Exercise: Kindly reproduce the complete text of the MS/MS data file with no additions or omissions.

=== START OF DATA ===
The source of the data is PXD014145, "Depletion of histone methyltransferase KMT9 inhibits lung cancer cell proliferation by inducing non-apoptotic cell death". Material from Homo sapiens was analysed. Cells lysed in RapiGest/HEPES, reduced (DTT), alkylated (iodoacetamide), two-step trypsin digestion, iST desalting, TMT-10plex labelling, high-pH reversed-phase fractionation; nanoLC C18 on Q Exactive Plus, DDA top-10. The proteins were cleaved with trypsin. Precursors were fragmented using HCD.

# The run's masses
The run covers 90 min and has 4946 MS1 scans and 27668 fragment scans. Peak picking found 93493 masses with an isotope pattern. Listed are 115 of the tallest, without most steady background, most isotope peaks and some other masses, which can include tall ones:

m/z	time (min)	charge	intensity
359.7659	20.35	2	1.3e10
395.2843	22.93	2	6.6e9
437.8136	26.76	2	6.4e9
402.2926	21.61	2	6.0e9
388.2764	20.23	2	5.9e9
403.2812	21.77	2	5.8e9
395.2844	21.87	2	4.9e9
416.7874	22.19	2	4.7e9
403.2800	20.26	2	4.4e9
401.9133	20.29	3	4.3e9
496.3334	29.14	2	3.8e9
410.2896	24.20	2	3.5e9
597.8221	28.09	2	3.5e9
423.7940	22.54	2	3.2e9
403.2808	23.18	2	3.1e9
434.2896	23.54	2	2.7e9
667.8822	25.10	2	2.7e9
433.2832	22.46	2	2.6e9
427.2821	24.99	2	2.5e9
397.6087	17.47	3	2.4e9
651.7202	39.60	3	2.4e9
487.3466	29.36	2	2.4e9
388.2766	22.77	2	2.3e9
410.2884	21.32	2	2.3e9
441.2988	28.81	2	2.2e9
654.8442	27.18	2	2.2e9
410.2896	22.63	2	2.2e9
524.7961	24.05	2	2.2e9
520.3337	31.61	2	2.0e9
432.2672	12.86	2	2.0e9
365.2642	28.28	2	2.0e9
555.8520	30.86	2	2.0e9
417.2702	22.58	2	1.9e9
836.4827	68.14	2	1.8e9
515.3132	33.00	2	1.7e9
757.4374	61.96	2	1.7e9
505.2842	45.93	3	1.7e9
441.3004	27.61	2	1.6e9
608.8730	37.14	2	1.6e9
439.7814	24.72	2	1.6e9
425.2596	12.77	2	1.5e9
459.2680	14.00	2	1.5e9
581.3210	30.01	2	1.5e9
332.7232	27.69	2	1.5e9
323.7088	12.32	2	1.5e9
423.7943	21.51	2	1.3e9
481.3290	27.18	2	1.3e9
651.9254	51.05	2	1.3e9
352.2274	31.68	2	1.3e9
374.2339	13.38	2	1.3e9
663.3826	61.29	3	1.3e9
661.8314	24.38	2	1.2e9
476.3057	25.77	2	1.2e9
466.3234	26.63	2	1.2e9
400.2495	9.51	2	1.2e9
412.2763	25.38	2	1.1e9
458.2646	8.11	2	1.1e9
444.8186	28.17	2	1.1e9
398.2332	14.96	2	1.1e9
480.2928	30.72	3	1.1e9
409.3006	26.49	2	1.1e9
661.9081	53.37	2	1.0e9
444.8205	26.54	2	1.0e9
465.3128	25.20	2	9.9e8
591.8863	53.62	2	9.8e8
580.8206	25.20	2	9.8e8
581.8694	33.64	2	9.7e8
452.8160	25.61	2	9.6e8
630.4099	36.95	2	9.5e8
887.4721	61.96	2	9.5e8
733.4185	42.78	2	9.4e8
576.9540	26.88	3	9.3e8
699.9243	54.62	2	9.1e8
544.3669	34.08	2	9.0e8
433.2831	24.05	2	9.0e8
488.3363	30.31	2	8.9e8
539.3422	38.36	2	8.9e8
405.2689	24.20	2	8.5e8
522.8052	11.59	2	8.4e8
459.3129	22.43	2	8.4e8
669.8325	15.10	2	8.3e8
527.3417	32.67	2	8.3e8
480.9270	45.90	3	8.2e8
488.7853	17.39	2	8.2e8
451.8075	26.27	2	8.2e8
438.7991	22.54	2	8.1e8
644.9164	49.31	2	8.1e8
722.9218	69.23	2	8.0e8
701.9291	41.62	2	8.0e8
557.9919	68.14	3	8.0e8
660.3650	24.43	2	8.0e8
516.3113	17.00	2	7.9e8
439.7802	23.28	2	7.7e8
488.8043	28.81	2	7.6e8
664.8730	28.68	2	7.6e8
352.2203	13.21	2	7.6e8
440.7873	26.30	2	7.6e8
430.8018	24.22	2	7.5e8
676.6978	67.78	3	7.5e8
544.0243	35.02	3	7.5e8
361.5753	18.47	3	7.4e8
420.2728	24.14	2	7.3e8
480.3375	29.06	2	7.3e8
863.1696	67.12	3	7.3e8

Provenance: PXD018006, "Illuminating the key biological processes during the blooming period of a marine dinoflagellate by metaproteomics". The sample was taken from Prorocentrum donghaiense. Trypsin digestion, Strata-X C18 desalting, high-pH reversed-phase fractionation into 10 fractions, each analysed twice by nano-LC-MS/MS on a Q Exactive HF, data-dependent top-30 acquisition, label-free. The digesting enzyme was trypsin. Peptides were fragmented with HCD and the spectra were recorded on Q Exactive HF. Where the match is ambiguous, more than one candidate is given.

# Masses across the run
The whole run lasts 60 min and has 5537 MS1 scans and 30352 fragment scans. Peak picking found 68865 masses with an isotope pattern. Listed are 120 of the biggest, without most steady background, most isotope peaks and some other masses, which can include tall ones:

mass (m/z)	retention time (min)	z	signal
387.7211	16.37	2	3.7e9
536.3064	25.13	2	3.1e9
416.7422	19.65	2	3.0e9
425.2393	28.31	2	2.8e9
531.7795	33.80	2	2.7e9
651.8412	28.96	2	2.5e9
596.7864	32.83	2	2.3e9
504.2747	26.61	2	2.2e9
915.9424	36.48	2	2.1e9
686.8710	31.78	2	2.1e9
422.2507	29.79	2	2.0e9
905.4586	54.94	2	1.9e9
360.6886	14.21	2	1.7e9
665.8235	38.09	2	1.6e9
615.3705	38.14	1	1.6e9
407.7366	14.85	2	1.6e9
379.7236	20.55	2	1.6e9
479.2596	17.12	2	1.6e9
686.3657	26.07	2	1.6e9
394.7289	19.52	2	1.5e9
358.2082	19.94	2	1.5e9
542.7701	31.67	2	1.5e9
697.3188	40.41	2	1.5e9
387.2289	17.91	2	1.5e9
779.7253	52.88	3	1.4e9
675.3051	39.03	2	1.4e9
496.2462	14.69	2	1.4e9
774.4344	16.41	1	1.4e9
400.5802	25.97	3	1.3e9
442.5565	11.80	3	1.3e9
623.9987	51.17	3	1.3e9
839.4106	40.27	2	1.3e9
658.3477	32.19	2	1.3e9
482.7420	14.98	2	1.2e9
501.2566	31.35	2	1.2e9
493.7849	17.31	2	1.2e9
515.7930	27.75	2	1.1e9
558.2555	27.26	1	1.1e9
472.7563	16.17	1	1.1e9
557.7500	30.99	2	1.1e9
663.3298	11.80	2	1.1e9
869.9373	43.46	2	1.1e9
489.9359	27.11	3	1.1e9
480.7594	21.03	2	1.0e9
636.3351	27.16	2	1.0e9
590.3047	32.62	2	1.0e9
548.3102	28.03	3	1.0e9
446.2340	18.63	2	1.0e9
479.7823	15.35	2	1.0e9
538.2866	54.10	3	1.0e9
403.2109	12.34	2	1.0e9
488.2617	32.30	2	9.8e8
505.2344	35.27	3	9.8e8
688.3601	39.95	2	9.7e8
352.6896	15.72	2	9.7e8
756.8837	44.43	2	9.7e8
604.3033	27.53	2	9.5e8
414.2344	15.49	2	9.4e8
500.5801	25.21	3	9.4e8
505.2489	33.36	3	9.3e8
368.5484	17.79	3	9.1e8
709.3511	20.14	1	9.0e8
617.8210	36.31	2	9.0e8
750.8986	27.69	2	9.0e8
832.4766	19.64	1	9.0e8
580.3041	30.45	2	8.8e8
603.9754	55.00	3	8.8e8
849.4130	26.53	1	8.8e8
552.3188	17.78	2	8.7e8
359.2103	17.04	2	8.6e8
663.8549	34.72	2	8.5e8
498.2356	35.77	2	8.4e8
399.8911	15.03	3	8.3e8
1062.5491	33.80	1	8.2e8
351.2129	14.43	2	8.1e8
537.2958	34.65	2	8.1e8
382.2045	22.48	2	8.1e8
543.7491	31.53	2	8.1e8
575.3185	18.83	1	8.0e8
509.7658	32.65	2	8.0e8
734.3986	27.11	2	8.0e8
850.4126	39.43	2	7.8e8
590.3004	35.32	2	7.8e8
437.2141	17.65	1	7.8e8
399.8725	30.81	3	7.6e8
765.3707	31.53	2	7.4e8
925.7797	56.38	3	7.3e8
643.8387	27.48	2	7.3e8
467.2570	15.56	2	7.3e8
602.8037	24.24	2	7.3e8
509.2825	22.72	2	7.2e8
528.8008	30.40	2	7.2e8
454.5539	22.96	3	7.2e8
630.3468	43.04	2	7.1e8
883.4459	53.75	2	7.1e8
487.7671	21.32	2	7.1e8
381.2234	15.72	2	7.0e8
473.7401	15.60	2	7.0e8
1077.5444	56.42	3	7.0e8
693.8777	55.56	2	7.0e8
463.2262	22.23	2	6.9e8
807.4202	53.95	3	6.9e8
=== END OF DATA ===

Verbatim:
The source of the data is PXD014145, "Depletion of histone methyltransferase KMT9 inhibits lung cancer cell proliferation by inducing non-apoptotic cell death". Material from Homo sapiens was analysed. Cells lysed in RapiGest/HEPES, reduced (DTT), alkylated (iodoacetamide), two-step trypsin digestion, iST desalting, TMT-10plex labelling, high-pH reversed-phase fractionation; nanoLC C18 on Q Exactive Plus, DDA top-10. The proteins were cleaved with trypsin. Precursors were fragmented using HCD.

# The run's masses
The run covers 90 min and has 4946 MS1 scans and 27668 fragment scans. Peak picking found 93493 masses with an isotope pattern. Listed are 115 of the tallest, without most steady background, most isotope peaks and some other masses, which can include tall ones:

m/z	time (min)	charge	intensity
359.7659	20.35	2	1.3e10
395.2843	22.93	2	6.6e9
437.8136	26.76	2	6.4e9
402.2926	21.61	2	6.0e9
388.2764	20.23	2	5.9e9
403.2812	21.77	2	5.8e9
395.2844	21.87	2	4.9e9
416.7874	22.19	2	4.7e9
403.2800	20.26	2	4.4e9
401.9133	20.29	3	4.3e9
496.3334	29.14	2	3.8e9
410.2896	24.20	2	3.5e9
597.8221	28.09	2	3.5e9
423.7940	22.54	2	3.2e9
403.2808	23.18	2	3.1e9
434.2896	23.54	2	2.7e9
667.8822	25.10	2	2.7e9
433.2832	22.46	2	2.6e9
427.2821	24.99	2	2.5e9
397.6087	17.47	3	2.4e9
651.7202	39.60	3	2.4e9
487.3466	29.36	2	2.4e9
388.2766	22.77	2	2.3e9
410.2884	21.32	2	2.3e9
441.2988	28.81	2	2.2e9
654.8442	27.18	2	2.2e9
410.2896	22.63	2	2.2e9
524.7961	24.05	2	2.2e9
520.3337	31.61	2	2.0e9
432.2672	12.86	2	2.0e9
365.2642	28.28	2	2.0e9
555.8520	30.86	2	2.0e9
417.2702	22.58	2	1.9e9
836.4827	68.14	2	1.8e9
515.3132	33.00	2	1.7e9
757.4374	61.96	2	1.7e9
505.2842	45.93	3	1.7e9
441.3004	27.61	2	1.6e9
608.8730	37.14	2	1.6e9
439.7814	24.72	2	1.6e9
425.2596	12.77	2	1.5e9
459.2680	14.00	2	1.5e9
581.3210	30.01	2	1.5e9
332.7232	27.69	2	1.5e9
323.7088	12.32	2	1.5e9
423.7943	21.51	2	1.3e9
481.3290	27.18	2	1.3e9
651.9254	51.05	2	1.3e9
352.2274	31.68	2	1.3e9
374.2339	13.38	2	1.3e9
663.3826	61.29	3	1.3e9
661.8314	24.38	2	1.2e9
476.3057	25.77	2	1.2e9
466.3234	26.63	2	1.2e9
400.2495	9.51	2	1.2e9
412.2763	25.38	2	1.1e9
458.2646	8.11	2	1.1e9
444.8186	28.17	2	1.1e9
398.2332	14.96	2	1.1e9
480.2928	30.72	3	1.1e9
409.3006	26.49	2	1.1e9
661.9081	53.37	2	1.0e9
444.8205	26.54	2	1.0e9
465.3128	25.20	2	9.9e8
591.8863	53.62	2	9.8e8
580.8206	25.20	2	9.8e8
581.8694	33.64	2	9.7e8
452.8160	25.61	2	9.6e8
630.4099	36.95	2	9.5e8
887.4721	61.96	2	9.5e8
733.4185	42.78	2	9.4e8
576.9540	26.88	3	9.3e8
699.9243	54.62	2	9.1e8
544.3669	34.08	2	9.0e8
433.2831	24.05	2	9.0e8
488.3363	30.31	2	8.9e8
539.3422	38.36	2	8.9e8
405.2689	24.20	2	8.5e8
522.8052	11.59	2	8.4e8
459.3129	22.43	2	8.4e8
669.8325	15.10	2	8.3e8
527.3417	32.67	2	8.3e8
480.9270	45.90	3	8.2e8
488.7853	17.39	2	8.2e8
451.8075	26.27	2	8.2e8
438.7991	22.54	2	8.1e8
644.9164	49.31	2	8.1e8
722.9218	69.23	2	8.0e8
701.9291	41.62	2	8.0e8
557.9919	68.14	3	8.0e8
660.3650	24.43	2	8.0e8
516.3113	17.00	2	7.9e8
439.7802	23.28	2	7.7e8
488.8043	28.81	2	7.6e8
664.8730	28.68	2	7.6e8
352.2203	13.21	2	7.6e8
440.7873	26.30	2	7.6e8
430.8018	24.22	2	7.5e8
676.6978	67.78	3	7.5e8
544.0243	35.02	3	7.5e8
361.5753	18.47	3	7.4e8
420.2728	24.14	2	7.3e8
480.3375	29.06	2	7.3e8
863.1696	67.12	3	7.3e8

Provenance: PXD018006, "Illuminating the key biological processes during the blooming period of a marine dinoflagellate by metaproteomics". The sample was taken from Prorocentrum donghaiense. Trypsin digestion, Strata-X C18 desalting, high-pH reversed-phase fractionation into 10 fractions, each analysed twice by nano-LC-MS/MS on a Q Exactive HF, data-dependent top-30 acquisition, label-free. The digesting enzyme was trypsin. Peptides were fragmented with HCD and the spectra were recorded on Q Exactive HF. Where the match is ambiguous, more than one candidate is given.

# Masses across the run
The whole run lasts 60 min and has 5537 MS1 scans and 30352 fragment scans. Peak picking found 68865 masses with an isotope pattern. Listed are 120 of the biggest, without most steady background, most isotope peaks and some other masses, which can include tall ones:

mass (m/z)	retention time (min)	z	signal
387.7211	16.37	2	3.7e9
536.3064	25.13	2	3.1e9
416.7422	19.65	2	3.0e9
425.2393	28.31	2	2.8e9
531.7795	33.80	2	2.7e9
651.8412	28.96	2	2.5e9
596.7864	32.83	2	2.3e9
504.2747	26.61	2	2.2e9
915.9424	36.48	2	2.1e9
686.8710	31.78	2	2.1e9
422.2507	29.79	2	2.0e9
905.4586	54.94	2	1.9e9
360.6886	14.21	2	1.7e9
665.8235	38.09	2	1.6e9
615.3705	38.14	1	1.6e9
407.7366	14.85	2	1.6e9
379.7236	20.55	2	1.6e9
479.2596	17.12	2	1.6e9
686.3657	26.07	2	1.6e9
394.7289	19.52	2	1.5e9
358.2082	19.94	2	1.5e9
542.7701	31.67	2	1.5e9
697.3188	40.41	2	1.5e9
387.2289	17.91	2	1.5e9
779.7253	52.88	3	1.4e9
675.3051	39.03	2	1.4e9
496.2462	14.69	2	1.4e9
774.4344	16.41	1	1.4e9
400.5802	25.97	3	1.3e9
442.5565	11.80	3	1.3e9
623.9987	51.17	3	1.3e9
839.4106	40.27	2	1.3e9
658.3477	32.19	2	1.3e9
482.7420	14.98	2	1.2e9
501.2566	31.35	2	1.2e9
493.7849	17.31	2	1.2e9
515.7930	27.75	2	1.1e9
558.2555	27.26	1	1.1e9
472.7563	16.17	1	1.1e9
557.7500	30.99	2	1.1e9
663.3298	11.80	2	1.1e9
869.9373	43.46	2	1.1e9
489.9359	27.11	3	1.1e9
480.7594	21.03	2	1.0e9
636.3351	27.16	2	1.0e9
590.3047	32.62	2	1.0e9
548.3102	28.03	3	1.0e9
446.2340	18.63	2	1.0e9
479.7823	15.35	2	1.0e9
538.2866	54.10	3	1.0e9
403.2109	12.34	2	1.0e9
488.2617	32.30	2	9.8e8
505.2344	35.27	3	9.8e8
688.3601	39.95	2	9.7e8
352.6896	15.72	2	9.7e8
756.8837	44.43	2	9.7e8
604.3033	27.53	2	9.5e8
414.2344	15.49	2	9.4e8
500.5801	25.21	3	9.4e8
505.2489	33.36	3	9.3e8
368.5484	17.79	3	9.1e8
709.3511	20.14	1	9.0e8
617.8210	36.31	2	9.0e8
750.8986	27.69	2	9.0e8
832.4766	19.64	1	9.0e8
580.3041	30.45	2	8.8e8
603.9754	55.00	3	8.8e8
849.4130	26.53	1	8.8e8
552.3188	17.78	2	8.7e8
359.2103	17.04	2	8.6e8
663.8549	34.72	2	8.5e8
498.2356	35.77	2	8.4e8
399.8911	15.03	3	8.3e8
1062.5491	33.80	1	8.2e8
351.2129	14.43	2	8.1e8
537.2958	34.65	2	8.1e8
382.2045	22.48	2	8.1e8
543.7491	31.53	2	8.1e8
575.3185	18.83	1	8.0e8
509.7658	32.65	2	8.0e8
734.3986	27.11	2	8.0e8
850.4126	39.43	2	7.8e8
590.3004	35.32	2	7.8e8
437.2141	17.65	1	7.8e8
399.8725	30.81	3	7.6e8
765.3707	31.53	2	7.4e8
925.7797	56.38	3	7.3e8
643.8387	27.48	2	7.3e8
467.2570	15.56	2	7.3e8
602.8037	24.24	2	7.3e8
509.2825	22.72	2	7.2e8
528.8008	30.40	2	7.2e8
454.5539	22.96	3	7.2e8
630.3468	43.04	2	7.1e8
883.4459	53.75	2	7.1e8
487.7671	21.32	2	7.1e8
381.2234	15.72	2	7.0e8
473.7401	15.60	2	7.0e8
1077.5444	56.42	3	7.0e8
693.8777	55.56	2	7.0e8
463.2262	22.23	2	6.9e8
807.4202	53.95	3	6.9e8